I was driving east somewhere in North Dakota the day after Christmas. It was dark and cold, the road was snow packed and I was in a near blizzard when my ex-sister-in-law called. I'd just finished an outburst of talking to myself. I said hello and asked if she would hold on for just a minute. I muted my phone, trembled a little and then gathered myself. I couldn't believe it was her of all people. I got back on and she asked me how I was, where I was and said that she'd been wanting to call me since my mothers funeral two months earlier. Her call felt a little like divine intervention. We caught up some, she listened to my grief, gave me sage advice, but mostly just listened which was exactly what I needed at that precise instant.
I was driving back from Montana after spending a couple of days during the holidays with a few members of my family while my wife and daughter were in Florida to be with her mom and brother. I drove to Missoula and purposely avoided my hometown, specifically my mom and dad's house. I knew it would feel like a crypt. It would be uncomfortable and still, like a funeral home filled with flowers that my mom wouldn't have liked. Maybe certain music playing that had no real connection to her. The music being more about the people who chose it than it being for my mom—like some Scottish dirge. She wasn't even Scottish. It might feel like that, so I drove to Missoula instead where most of my siblings lived. We went out to dinner and I visited a few nephews and nieces the following day before heading home. The drive was therapy. The drive is always therapy. Seeing family was good, but the drive is what began to heal me—it’s the mulling, the thinking through of things, the re-mulling, the talking out loud, the looking and the picture taking that centers me—breaking things down and lining them back up. Maybe a little like the Cat Stevens song On the Road to Find Out. After my my sister-in-law and I said goodbye, I drove out of the abrupt edge of the storm where the road was dry and I took the photograph Riding Shotgun, with my mom sitting next to me.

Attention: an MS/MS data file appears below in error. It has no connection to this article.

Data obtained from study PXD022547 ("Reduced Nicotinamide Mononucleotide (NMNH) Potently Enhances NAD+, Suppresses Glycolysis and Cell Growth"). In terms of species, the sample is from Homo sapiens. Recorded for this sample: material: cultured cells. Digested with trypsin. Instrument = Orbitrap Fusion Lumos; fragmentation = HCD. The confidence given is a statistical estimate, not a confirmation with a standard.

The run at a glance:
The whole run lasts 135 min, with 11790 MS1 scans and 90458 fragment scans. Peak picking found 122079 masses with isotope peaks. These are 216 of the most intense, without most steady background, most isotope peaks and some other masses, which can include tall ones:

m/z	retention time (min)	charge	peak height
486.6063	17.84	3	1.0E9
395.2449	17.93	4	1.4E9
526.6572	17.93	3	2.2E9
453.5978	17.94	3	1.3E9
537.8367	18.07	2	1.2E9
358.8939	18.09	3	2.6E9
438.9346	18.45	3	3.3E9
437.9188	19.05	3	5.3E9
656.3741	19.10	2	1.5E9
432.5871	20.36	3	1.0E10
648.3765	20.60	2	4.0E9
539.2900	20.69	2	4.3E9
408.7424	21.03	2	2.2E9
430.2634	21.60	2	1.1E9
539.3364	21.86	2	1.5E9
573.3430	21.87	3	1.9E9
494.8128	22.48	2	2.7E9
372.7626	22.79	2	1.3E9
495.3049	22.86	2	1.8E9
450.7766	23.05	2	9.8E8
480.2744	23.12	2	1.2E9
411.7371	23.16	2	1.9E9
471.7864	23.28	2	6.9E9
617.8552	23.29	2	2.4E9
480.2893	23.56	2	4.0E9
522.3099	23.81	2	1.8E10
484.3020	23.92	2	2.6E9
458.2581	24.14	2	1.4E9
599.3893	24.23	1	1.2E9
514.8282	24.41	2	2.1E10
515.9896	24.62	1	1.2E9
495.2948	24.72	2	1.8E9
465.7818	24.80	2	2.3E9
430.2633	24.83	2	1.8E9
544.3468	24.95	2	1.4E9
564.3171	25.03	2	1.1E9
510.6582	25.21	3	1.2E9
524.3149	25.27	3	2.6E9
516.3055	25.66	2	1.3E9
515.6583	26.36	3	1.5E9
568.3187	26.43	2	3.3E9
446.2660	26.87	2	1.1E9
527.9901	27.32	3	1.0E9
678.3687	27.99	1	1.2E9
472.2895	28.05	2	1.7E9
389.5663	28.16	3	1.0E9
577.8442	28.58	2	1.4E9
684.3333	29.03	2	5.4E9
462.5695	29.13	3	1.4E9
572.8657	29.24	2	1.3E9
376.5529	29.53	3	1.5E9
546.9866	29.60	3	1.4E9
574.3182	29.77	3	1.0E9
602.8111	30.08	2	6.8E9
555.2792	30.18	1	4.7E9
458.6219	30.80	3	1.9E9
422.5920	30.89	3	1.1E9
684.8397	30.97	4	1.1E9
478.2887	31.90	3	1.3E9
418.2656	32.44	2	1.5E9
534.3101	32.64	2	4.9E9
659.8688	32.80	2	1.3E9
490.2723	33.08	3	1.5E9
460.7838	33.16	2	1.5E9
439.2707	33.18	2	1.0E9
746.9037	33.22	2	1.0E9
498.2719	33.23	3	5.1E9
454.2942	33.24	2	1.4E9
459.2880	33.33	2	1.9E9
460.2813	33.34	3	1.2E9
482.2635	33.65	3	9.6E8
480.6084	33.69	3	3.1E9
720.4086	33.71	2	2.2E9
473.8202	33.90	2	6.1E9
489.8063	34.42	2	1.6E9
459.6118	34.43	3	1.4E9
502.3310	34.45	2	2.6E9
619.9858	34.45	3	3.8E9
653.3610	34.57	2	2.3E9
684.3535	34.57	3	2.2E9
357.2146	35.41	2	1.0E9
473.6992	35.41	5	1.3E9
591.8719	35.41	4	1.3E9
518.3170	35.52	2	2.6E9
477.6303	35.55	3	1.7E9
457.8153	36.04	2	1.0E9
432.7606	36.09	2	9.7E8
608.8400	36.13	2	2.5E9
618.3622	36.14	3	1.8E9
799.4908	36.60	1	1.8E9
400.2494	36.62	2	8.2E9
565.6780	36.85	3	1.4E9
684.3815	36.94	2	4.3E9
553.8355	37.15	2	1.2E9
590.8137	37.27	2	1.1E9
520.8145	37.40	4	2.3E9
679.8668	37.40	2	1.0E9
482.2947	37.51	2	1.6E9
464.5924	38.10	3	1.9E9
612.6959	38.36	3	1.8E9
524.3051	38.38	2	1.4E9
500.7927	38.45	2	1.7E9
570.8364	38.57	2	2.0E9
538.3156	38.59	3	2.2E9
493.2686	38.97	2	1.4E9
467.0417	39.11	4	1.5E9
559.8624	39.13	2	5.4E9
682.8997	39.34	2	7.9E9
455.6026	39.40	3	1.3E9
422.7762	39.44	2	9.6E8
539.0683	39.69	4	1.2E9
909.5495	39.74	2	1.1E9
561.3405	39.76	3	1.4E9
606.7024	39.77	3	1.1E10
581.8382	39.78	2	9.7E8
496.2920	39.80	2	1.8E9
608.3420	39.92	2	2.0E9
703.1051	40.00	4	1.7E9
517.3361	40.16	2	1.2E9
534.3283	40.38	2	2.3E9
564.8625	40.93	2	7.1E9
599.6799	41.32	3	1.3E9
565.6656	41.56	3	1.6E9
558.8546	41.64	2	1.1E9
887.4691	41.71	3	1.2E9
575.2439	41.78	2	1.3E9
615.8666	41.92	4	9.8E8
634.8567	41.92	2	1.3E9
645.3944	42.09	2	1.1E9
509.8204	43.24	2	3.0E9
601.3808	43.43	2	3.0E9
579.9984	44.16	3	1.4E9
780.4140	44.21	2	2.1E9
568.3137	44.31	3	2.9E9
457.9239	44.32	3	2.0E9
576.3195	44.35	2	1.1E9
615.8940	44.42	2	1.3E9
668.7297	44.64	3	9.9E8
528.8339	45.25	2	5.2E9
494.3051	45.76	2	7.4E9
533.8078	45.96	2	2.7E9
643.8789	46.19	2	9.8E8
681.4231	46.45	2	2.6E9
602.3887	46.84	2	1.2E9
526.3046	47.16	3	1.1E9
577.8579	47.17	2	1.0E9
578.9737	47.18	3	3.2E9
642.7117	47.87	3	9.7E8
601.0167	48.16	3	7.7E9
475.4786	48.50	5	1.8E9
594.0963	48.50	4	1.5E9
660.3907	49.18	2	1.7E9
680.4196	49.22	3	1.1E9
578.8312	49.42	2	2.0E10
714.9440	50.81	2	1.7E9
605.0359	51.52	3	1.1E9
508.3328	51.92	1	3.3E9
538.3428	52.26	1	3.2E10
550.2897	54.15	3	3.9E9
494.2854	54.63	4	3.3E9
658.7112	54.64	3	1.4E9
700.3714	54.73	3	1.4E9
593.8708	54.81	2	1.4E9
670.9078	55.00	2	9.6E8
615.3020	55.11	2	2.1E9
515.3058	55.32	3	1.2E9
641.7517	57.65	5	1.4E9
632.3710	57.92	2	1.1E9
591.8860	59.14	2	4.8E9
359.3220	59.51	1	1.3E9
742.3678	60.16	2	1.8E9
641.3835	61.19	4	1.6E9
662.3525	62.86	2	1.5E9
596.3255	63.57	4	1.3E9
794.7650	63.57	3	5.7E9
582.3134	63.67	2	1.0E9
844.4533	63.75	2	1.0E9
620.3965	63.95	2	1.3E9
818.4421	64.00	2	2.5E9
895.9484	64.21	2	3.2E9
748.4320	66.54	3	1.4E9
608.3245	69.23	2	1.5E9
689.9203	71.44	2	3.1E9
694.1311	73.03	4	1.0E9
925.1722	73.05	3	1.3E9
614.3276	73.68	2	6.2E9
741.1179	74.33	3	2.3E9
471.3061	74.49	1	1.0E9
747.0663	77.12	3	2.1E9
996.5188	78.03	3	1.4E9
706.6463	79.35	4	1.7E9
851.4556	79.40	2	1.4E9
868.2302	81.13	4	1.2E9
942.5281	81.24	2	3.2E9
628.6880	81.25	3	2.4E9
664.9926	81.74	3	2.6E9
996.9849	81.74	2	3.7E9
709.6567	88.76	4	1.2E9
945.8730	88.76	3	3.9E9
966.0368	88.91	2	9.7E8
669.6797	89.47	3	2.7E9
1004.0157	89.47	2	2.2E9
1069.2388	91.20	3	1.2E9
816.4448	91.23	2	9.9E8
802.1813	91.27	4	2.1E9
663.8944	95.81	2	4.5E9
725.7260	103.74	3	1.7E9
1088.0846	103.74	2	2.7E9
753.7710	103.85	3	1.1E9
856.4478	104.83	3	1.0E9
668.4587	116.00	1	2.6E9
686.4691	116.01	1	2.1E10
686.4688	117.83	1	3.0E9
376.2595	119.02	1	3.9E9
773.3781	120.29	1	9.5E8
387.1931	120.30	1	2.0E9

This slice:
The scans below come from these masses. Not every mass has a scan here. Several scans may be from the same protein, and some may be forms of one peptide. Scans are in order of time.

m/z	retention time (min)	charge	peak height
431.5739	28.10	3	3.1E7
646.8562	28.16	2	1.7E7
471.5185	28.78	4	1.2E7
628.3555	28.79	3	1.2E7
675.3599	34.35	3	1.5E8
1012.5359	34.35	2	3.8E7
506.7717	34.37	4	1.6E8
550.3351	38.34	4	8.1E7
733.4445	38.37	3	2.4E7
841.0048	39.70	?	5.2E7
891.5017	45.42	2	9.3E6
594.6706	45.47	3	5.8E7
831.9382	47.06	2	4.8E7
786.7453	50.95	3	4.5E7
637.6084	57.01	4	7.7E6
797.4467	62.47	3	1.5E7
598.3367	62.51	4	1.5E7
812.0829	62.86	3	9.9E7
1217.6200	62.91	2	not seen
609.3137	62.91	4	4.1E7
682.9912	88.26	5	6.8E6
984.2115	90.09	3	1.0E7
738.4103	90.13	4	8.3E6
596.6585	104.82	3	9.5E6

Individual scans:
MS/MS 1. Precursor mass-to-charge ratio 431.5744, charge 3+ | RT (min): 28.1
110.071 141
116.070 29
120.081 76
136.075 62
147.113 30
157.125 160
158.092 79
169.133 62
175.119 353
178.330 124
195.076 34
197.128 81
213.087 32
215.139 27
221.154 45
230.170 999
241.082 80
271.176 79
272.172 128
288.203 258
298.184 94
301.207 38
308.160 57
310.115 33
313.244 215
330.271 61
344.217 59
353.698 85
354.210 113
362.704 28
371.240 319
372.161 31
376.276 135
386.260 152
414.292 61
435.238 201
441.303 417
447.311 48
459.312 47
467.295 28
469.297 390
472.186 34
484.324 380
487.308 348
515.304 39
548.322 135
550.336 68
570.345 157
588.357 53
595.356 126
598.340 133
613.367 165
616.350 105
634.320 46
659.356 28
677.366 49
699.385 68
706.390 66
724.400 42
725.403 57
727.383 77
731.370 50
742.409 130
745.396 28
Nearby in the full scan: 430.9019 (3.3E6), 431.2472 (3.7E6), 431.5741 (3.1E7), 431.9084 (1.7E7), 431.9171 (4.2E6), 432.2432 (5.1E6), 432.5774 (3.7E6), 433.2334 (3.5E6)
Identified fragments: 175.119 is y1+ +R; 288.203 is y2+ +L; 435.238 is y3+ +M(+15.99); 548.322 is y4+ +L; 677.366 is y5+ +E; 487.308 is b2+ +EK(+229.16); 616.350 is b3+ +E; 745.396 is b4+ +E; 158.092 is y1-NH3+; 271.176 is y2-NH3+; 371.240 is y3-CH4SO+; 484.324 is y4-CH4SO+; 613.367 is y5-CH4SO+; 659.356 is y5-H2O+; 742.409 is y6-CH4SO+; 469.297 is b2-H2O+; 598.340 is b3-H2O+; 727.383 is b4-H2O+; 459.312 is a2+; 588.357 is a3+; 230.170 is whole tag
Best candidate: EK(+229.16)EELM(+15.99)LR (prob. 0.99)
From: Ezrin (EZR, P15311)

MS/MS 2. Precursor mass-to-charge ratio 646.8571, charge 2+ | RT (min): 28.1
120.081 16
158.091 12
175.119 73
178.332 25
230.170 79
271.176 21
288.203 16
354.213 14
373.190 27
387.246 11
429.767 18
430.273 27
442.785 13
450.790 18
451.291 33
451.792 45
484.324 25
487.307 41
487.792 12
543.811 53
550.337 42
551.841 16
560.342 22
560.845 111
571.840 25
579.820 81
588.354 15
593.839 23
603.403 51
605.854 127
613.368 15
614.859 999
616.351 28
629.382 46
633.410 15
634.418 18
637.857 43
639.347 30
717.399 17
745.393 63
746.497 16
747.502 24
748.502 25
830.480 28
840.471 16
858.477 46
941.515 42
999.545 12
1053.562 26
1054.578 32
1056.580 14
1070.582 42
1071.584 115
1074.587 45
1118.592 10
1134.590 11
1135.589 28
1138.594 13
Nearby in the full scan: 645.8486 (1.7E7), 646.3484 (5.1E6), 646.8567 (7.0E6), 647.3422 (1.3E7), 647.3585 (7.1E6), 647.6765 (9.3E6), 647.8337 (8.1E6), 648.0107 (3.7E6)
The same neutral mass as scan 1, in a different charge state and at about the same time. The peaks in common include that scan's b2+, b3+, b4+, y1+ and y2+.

© C. Davidson